CEO Ed Martin, and to persist in giving fake oversight of the Muskrat Falls
project, robbed him of any perception that he possessed the qualities of a leader.

He would not
even challenge Tom Marshall’s handling of the Humber Valley Paving affair,
which, put baldly, would have been a “good cop” thing to do.   

Davis, as
Premier, was gifted with opportunity. Rather than attempt remedy, he chose to
compound the worst decisions of his predecessors.

“Four years
of amateur hour” seems an apt characterization of the government that was.
Now, having
examined the alternatives, the voters will make their judgement official. 

There is risk
they will choose another amateur.

Only time
will tell if we will have a new beginning or just more of the same.
Des Sullivan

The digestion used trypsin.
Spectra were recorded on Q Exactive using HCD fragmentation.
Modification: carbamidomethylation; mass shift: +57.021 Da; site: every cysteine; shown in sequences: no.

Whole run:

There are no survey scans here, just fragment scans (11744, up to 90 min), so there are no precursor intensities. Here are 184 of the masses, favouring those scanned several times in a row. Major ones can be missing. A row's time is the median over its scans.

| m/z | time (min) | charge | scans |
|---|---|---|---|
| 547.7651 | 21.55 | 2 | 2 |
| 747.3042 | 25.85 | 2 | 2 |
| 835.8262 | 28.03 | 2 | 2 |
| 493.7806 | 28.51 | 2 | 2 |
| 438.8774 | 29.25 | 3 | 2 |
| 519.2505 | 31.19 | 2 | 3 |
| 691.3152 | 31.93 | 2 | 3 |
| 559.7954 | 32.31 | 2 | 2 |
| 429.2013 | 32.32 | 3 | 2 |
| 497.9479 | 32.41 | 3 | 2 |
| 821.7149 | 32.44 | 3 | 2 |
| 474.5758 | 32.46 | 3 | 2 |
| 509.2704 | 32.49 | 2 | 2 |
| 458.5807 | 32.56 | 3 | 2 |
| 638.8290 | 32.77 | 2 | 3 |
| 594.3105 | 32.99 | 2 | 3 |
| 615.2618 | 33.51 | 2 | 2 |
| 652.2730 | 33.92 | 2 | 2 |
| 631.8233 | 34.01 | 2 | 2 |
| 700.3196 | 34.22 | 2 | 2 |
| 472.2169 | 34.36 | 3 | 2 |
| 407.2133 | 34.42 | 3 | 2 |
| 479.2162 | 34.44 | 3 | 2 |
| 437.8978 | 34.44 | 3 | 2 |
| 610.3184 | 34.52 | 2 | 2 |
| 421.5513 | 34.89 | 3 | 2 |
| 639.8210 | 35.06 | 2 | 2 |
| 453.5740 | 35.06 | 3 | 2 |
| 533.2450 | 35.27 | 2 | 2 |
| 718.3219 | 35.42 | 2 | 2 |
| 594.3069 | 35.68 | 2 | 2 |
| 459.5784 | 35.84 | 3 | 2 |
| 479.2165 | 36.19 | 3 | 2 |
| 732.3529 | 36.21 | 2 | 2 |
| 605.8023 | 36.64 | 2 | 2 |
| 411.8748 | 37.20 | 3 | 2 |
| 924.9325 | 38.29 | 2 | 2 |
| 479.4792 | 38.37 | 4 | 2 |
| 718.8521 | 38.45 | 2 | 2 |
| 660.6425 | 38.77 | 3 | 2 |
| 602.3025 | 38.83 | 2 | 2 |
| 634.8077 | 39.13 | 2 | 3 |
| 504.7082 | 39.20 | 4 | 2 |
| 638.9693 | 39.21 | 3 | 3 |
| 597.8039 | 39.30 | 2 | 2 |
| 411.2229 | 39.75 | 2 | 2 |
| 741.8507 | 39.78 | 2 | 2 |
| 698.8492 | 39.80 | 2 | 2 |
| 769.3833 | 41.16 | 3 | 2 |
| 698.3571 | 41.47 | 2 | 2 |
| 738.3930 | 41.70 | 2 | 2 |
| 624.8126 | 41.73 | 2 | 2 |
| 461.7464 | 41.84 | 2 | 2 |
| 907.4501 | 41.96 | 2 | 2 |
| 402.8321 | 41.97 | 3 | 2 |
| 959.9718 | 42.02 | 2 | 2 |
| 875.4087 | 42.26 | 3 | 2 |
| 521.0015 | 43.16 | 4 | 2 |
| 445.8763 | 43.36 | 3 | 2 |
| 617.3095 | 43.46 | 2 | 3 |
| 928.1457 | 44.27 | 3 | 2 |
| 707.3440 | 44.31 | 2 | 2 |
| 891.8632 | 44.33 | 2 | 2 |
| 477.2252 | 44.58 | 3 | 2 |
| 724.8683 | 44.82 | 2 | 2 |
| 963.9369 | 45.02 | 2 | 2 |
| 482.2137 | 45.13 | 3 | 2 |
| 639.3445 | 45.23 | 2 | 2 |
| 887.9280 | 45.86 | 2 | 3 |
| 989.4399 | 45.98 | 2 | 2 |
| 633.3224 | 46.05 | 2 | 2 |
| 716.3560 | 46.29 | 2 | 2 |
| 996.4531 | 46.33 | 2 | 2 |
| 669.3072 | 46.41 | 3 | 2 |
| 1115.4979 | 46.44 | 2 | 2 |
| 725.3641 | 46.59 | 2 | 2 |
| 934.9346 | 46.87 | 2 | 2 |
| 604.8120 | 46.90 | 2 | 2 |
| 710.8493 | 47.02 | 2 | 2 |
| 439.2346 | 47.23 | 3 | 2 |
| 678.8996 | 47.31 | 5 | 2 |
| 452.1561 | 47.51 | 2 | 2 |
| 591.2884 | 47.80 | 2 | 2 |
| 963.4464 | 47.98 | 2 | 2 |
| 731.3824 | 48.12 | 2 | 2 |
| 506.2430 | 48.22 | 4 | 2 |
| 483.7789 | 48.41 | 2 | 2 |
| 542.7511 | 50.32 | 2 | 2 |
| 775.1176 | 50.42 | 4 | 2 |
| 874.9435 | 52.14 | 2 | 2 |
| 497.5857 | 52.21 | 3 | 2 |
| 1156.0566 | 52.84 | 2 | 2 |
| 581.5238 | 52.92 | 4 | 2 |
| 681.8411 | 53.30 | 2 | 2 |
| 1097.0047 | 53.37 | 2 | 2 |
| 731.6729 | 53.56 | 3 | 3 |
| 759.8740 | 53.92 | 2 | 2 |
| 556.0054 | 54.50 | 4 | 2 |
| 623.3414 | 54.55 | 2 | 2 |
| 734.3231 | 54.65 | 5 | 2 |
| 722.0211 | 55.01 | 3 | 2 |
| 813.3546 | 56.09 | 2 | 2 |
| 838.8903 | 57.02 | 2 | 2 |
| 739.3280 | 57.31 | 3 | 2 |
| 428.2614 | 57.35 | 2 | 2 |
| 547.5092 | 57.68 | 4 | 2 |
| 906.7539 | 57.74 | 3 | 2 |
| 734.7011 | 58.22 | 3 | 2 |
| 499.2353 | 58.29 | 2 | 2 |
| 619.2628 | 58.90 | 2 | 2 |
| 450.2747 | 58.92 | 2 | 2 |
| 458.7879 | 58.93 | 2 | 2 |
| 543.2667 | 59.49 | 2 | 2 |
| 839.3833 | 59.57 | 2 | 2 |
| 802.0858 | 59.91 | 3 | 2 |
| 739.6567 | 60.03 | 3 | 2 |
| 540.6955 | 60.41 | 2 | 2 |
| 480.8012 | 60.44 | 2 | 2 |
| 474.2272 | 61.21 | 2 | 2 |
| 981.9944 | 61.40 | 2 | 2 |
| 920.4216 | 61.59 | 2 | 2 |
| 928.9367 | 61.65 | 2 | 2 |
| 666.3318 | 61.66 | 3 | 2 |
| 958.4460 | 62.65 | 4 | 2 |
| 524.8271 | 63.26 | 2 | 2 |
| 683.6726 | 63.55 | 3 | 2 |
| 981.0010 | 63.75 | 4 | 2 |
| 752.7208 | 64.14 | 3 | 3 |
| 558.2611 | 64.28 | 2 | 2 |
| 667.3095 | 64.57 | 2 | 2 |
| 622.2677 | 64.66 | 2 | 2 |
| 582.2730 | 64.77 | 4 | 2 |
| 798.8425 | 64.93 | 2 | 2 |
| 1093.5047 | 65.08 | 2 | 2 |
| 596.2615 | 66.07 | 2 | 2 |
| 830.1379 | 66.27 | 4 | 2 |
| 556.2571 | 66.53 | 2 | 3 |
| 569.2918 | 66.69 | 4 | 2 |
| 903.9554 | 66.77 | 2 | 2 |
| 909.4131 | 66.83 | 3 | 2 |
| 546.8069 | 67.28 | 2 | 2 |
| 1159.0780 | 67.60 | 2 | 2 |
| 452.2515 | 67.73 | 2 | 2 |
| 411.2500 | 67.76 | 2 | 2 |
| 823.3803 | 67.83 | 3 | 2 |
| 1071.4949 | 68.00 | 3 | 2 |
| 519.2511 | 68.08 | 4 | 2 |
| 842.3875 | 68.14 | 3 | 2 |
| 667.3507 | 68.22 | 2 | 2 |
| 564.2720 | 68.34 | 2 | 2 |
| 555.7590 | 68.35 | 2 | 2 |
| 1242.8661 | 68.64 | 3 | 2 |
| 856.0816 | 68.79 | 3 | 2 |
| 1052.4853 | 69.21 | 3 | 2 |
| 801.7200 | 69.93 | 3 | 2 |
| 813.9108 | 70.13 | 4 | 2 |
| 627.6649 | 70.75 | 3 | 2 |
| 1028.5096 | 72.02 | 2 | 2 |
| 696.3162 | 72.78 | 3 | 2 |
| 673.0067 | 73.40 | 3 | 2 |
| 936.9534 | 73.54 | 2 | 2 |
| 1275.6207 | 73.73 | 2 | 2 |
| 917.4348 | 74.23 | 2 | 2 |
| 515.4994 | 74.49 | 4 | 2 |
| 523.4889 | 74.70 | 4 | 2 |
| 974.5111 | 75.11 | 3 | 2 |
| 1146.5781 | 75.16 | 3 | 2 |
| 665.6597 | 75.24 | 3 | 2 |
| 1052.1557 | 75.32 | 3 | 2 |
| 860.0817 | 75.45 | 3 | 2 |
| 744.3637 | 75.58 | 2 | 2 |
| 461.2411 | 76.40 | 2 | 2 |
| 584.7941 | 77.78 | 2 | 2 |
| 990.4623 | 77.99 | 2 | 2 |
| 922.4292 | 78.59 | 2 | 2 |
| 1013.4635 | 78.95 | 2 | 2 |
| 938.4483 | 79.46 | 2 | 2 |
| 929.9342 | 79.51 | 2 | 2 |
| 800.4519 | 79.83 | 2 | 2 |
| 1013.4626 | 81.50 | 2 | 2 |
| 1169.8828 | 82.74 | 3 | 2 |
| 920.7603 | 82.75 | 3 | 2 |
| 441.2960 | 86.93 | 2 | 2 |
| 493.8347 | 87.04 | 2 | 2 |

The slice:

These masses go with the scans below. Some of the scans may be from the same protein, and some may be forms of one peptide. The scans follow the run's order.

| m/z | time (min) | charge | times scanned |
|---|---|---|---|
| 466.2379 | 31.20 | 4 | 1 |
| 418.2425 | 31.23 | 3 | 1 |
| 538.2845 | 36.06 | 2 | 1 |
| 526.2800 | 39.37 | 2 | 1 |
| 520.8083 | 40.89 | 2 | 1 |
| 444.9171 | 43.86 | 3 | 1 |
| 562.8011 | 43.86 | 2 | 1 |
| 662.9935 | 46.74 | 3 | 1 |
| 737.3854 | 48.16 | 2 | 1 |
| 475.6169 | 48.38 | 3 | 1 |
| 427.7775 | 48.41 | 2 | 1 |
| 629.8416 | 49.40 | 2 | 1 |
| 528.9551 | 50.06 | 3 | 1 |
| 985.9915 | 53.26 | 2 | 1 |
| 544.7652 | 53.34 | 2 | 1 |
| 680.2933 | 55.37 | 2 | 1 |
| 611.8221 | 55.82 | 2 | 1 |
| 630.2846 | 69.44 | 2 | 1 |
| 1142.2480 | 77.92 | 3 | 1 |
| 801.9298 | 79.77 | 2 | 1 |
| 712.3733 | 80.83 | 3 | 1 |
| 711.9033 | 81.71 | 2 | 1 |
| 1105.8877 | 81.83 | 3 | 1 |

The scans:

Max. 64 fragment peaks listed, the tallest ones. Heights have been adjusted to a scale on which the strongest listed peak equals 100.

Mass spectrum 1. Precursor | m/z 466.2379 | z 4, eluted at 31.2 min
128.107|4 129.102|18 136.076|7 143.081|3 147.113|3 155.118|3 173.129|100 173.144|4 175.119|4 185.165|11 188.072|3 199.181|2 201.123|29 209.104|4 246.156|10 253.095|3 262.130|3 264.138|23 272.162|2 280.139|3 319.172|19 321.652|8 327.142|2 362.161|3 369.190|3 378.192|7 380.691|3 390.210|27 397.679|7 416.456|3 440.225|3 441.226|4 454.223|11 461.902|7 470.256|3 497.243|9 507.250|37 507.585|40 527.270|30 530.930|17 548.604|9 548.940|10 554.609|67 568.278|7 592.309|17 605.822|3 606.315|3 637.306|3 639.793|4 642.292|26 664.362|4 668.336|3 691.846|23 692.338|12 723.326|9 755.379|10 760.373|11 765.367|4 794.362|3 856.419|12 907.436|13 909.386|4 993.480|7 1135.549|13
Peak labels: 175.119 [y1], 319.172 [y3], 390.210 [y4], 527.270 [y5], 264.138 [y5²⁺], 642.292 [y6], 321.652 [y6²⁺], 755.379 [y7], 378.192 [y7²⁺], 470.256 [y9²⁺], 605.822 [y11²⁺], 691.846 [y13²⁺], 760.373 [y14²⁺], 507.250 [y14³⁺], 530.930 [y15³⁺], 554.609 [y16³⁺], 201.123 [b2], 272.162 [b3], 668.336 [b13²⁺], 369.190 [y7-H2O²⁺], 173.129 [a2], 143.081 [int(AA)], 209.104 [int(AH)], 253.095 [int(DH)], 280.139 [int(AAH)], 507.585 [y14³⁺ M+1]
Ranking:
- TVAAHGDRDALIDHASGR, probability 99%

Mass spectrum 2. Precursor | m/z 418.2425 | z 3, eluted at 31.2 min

Des Sullivan
St. John's, Newfoundland and Labrador, Canada Uncle Gnarley is hosted by Des Sullivan, of St. John's. He is a businessman engaged over three decades in real estate management and development companies and in retail. He is currently a Director of Dorset Investments Limited and Donovan Holdings Limited. During his early career he served as Executive Assistant to Premier's Frank D. Moores (1975-1979) and Brian Peckford (1979-1985). He also served as a Part-Time Board Member on the Canada-Newfoundland Labrador Offshore Petroleum Board (C-NLOPB). Uncle Gnarley appears on the masthead representing serious and unambiguous positions on NL politics and public policy. Uncle Gnarley is a fiscal conservative possessing distinctly liberal values and a non-partisan persusasion. Those values and opinions underlie this writer's views on NL's politics, economy and society. Uncle Gnarley publishes Monday mornings and more often when events warrant.


Bill left public life shortly after the signing of the Atlantic Accord and became a member of the Court of Appeal until his retirement in 2003. During his time on the court he was involved in a number of successful appeals which overturned wrongful convictions, for which he was recognized by Innocence Canada. Bill had a special place in his heart for the underdog.